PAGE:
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Choosing Fly Lines for Maximum Performance

Choosing Fly Lines for Maximum Performance

Arian Stevens - photo

This story was originally titled “Direct Connect: Choosing Fly Lines for Maximum Performance.” It appeared in the 2021 Fly Fisherman Gear Guide issue.

Fly rods are remarkably lighter, stronger, and more responsive than they were even ten years ago. Reels are more thoughtfully designed to accommodate specific fishing situations. Our breathable waders even have stretch panels for comfort. But perhaps nothing has improved our fly fishing as much as recent advancements in fly line design and technology. These innovations have allowed us to modify and adapt our fly-fishing traditions so the lines can perform in hot, tropical weather, carry extremely large flies (see “Gearing Up for Muskies” on page 54), descend quickly, sink in a straight line for more sensitivity, stretch less for more efficient casting and hook-sets, shoot farther, float higher, and last longer.

Fly line tapers play a huge role in this, and you should choose a taper tailored for your specific situation. But you should also pay careful attention to the fly line’s core and coating. The core can be monofilament or multifilament. Monofilaments are used to produce stiffer lines for tropical saltwater fishing and for clear intermediate-sinking lines. Manufacturers have also become extremely proficient at using tight multifilament weaves (for stiffer line) or loose multifilament weaves (for limper line), and at modifying the coatings themselves to suit specific temperature ranges.

Braided nylon multifilament lines have from 20 to 30 percent stretch, which is helpful for stretching the line to remove the memory coils. Stretch in a line can also act as a shock absorber when you are playing a large fish. Less stretch gives you better sensitivity for feeling strikes, and more powerful hook-sets.


When Airflo lines first came out in the 1980s, they had cores of Kevlar with less than 1% stretch, and they suffered from excessive coiling that was difficult to remove. Airflo now uses a multifilament polyester core called Power Core that stretches about 7% to 12%. And RIO now uses a similar multifilament polyester core called ConnectCore Plus in their premium lines. (Dacron backing is a type of polyester multifilament.)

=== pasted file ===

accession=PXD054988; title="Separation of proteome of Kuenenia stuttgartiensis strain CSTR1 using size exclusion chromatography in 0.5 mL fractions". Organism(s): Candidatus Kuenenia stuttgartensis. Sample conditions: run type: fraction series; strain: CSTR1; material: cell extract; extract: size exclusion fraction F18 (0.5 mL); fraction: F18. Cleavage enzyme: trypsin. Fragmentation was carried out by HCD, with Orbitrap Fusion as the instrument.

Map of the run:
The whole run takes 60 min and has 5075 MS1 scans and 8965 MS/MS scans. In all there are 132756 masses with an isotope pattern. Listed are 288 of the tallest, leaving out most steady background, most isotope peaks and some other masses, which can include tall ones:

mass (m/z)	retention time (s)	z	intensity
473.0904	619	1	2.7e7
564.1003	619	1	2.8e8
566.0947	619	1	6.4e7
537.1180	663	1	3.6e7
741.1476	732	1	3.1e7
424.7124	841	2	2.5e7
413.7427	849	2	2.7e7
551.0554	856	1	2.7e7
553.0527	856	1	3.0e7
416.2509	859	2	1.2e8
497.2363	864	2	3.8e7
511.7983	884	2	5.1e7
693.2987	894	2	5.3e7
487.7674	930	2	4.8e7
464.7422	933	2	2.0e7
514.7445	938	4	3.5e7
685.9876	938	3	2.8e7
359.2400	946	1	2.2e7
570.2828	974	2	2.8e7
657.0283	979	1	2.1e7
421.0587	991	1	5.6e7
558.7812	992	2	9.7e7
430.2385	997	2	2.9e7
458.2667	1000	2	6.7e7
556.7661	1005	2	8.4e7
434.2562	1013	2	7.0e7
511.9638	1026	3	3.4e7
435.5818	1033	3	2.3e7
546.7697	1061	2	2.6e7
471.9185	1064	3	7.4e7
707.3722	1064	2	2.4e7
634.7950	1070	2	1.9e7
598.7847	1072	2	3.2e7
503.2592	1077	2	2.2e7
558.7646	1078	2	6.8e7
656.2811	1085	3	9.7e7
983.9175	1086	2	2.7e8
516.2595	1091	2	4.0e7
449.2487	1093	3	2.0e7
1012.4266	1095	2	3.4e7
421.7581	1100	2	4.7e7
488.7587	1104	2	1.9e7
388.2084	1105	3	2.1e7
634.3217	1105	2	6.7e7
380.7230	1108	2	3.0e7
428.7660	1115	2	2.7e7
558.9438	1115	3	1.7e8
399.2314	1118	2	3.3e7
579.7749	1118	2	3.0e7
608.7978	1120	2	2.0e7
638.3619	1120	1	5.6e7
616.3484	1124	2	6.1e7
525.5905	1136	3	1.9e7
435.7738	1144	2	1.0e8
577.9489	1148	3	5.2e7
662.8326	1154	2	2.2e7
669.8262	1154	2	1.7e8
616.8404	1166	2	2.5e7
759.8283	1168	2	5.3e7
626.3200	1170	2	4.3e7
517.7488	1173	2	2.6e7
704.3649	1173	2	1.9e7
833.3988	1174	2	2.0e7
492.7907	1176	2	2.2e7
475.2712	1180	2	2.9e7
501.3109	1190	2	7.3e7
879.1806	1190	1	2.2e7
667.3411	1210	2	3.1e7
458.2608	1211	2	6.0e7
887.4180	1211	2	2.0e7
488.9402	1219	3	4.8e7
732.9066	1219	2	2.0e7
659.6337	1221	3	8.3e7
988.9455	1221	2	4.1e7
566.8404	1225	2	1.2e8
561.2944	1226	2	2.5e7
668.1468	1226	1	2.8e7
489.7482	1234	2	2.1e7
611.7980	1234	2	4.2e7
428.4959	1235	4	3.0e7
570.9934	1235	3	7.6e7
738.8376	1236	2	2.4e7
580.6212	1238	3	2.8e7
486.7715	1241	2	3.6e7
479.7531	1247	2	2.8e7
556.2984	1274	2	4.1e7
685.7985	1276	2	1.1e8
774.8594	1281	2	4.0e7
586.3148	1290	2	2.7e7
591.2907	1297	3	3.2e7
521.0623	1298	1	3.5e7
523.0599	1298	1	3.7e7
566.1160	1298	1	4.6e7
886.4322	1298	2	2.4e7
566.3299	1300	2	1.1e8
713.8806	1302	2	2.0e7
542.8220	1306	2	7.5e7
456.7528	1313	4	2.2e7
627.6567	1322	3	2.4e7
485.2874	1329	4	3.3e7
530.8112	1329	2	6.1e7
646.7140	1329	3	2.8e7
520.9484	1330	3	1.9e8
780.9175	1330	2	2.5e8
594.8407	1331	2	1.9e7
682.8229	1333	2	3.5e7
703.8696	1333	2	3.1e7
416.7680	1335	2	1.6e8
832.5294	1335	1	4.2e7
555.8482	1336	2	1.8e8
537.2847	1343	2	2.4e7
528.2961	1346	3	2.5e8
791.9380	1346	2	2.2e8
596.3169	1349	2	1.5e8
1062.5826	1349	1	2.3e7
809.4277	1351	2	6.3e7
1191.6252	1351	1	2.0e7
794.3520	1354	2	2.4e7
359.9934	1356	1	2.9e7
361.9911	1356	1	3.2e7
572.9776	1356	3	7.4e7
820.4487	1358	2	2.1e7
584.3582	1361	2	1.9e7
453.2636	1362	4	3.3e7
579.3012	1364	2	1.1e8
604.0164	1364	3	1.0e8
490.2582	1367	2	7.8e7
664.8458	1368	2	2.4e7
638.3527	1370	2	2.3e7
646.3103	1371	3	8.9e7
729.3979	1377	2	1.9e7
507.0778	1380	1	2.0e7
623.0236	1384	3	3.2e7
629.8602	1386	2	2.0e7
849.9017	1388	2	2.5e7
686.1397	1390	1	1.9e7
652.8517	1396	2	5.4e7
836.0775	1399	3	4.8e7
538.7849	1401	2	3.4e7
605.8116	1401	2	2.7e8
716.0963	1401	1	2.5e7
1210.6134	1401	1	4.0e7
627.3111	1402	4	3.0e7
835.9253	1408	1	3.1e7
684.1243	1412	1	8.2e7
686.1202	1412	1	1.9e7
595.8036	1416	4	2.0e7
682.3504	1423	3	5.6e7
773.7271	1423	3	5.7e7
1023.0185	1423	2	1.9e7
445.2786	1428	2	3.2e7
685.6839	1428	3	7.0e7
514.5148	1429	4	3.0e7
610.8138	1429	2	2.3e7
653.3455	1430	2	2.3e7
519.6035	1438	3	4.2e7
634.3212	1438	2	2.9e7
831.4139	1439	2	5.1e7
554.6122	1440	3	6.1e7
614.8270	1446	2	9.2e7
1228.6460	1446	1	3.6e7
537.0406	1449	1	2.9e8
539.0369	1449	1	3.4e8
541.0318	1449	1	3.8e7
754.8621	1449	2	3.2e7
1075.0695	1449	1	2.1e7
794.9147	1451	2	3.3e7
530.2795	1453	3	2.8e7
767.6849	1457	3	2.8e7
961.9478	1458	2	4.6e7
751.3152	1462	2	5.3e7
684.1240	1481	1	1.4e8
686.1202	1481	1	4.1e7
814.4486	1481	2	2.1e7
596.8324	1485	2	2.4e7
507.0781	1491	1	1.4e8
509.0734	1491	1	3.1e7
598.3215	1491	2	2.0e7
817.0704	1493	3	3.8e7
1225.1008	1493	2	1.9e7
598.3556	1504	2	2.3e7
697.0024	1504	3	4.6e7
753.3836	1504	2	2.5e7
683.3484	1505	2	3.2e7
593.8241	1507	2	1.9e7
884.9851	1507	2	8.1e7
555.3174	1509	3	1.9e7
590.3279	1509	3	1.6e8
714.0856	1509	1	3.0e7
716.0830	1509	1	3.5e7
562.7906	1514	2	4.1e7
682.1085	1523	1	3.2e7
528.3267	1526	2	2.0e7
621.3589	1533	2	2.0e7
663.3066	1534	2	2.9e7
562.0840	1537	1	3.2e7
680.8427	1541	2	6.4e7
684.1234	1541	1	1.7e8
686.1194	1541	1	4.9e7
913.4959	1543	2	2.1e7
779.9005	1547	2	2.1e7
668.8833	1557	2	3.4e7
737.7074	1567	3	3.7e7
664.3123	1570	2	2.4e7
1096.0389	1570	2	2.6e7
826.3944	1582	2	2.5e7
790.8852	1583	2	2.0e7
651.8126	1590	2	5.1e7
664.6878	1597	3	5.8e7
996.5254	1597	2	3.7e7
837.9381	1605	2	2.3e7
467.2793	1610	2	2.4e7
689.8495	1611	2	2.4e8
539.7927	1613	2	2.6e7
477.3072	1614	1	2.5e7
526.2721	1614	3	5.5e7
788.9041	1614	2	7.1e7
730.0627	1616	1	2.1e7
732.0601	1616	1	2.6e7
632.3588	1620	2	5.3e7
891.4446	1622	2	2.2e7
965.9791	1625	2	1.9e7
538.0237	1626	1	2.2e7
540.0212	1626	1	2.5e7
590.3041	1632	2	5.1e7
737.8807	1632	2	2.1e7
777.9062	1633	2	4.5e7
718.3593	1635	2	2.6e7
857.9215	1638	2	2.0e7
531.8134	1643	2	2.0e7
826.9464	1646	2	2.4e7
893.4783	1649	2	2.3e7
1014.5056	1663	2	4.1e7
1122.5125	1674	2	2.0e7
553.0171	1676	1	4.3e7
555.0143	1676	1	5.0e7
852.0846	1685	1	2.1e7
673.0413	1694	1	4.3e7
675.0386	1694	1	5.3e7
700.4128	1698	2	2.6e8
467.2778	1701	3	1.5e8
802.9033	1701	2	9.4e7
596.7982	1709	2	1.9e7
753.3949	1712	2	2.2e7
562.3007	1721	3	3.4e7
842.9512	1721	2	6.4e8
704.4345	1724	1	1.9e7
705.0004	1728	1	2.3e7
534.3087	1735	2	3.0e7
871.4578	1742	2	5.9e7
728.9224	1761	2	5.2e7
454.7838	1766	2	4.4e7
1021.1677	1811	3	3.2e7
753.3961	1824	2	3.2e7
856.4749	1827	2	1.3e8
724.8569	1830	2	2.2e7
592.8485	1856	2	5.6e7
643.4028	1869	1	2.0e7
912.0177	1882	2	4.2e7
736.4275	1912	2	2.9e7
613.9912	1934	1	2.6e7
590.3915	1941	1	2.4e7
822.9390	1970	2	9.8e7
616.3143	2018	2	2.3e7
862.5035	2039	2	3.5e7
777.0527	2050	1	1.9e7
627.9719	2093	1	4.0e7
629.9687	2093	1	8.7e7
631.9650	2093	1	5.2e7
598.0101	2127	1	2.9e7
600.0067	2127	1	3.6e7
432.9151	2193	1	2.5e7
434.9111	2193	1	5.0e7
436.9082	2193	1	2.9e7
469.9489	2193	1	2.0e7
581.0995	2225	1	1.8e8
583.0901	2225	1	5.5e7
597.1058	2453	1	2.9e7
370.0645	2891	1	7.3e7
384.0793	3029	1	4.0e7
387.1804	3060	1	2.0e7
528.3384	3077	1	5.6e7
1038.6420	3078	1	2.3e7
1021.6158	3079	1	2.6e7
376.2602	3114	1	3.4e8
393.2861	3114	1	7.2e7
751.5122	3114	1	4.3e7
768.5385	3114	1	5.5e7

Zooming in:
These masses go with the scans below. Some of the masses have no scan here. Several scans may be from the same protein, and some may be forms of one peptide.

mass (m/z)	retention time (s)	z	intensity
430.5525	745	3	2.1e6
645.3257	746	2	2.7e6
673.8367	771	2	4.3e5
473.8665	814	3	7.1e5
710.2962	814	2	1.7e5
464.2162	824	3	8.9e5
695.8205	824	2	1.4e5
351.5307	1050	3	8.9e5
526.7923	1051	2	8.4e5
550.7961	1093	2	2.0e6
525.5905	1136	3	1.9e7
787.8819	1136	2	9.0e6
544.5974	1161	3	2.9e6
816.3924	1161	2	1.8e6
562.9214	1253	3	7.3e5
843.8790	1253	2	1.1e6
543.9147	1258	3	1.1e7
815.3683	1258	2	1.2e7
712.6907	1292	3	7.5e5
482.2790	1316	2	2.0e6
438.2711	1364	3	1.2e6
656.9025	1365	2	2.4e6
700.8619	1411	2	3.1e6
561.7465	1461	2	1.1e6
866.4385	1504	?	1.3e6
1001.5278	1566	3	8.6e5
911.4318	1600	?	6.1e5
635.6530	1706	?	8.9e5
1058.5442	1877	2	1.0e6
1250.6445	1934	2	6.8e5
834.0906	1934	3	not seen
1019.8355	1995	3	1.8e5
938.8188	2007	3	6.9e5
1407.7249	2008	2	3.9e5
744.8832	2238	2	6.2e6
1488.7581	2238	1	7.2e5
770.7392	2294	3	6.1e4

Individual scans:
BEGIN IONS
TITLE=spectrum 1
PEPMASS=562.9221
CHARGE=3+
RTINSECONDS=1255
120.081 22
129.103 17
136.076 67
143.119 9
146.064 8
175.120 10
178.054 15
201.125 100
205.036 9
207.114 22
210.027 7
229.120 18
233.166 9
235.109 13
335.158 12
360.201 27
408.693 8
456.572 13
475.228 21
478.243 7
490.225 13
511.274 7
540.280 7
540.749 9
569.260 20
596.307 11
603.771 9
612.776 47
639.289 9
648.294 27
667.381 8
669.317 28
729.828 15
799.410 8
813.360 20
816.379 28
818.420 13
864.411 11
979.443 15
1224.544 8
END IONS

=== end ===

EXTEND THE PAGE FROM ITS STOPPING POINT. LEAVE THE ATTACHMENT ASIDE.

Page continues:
Fly line coatings are made from polyvinyl chloride (Scientific Anglers, RIO, Cortland) or thermoplastic polyurethane (Airflo). Thermoplastic polyurethanes (TPU) are highly elastic and are used to make roller coaster and skateboard wheels, synthetic fibers like Spandex, hoses, and coverings for cables and electrical wires. Pure polyvinyl chloride (PVC) is a white, brittle solid, and it’s used for household plumbing, doors, and windows. It can be made softer and more pliable with the addition of plasticizers, and in this flexible form it can be used to make imitation leather, inflatable products, and food packaging containers.

PVC can be chemically altered for specific uses, and all fly line manufacturers have their own proprietary “secret sauce” of plasticizers, lubricants, and additives that can work to make the line slicker so it slides through the guides more easily, and/or more durable so it stays slippery for longer. Examples of this include Scientific Anglers Amplitude lines with the AST PLUS slickness additive, and RIO’s new SlickCast coating on its Elite series fly lines.

Manufacturers have also adapted line weights to the changing rod market. As carbon fiber material and rod components become lighter and stronger, tackle makers are building rods that are less cumbersome, and often much stiffer and capable of casting greater distances than earlier rods. The problem for beginners is that these rods are harder to load when casting within their range. And the problem is the same for expert fly fishers who sneak close to a trout on a small creek, bass anglers who are casting up and around structure, and tarpon fishers who are searching under cloudy skies and don’t see the fish until it’s within 30 feet. In all these real-life situations you need a line that loads at short casting distances, so line manufacturers frequently overweight their products. According to American Fly Fishing Trade Association (AFFTA) standards, a 5-weight is supposed to weigh 140 grains in the first 30 feet. A 6-weight is supposed to be 160 grains. But in reality, the most popular lines are heavier than that. The Scientific Anglers Amplitude MPX is a half size heavy at 150 grains. A 5-weight Elite RIO Grand is 160 grains, and a Cortland Trout Boss is also 160 grains. Fly fishers used to discuss overlining or underlining their rods, and what they meant was putting a 6-weight line on a 5-weight rod. No one does that anymore, since you can buy a heavier line that still says “5-weight” on the box. It’s not uncommon for lines to be even two line weights heavy.

Heavier lines are not universally better than lighter lines, but they will help you cast larger flies and load the rod deeper in close fishing situations. A true-to-weight line will help you carry longer lengths of line in the air, and cast and fish at longer distances. It’s also better for presenting smaller flies accurately with stealth. Just be aware of what you’re buying, so you can get the line that matches your fishing situations.




*Ross Purnell is the editor and publisher of Fly Fisherman.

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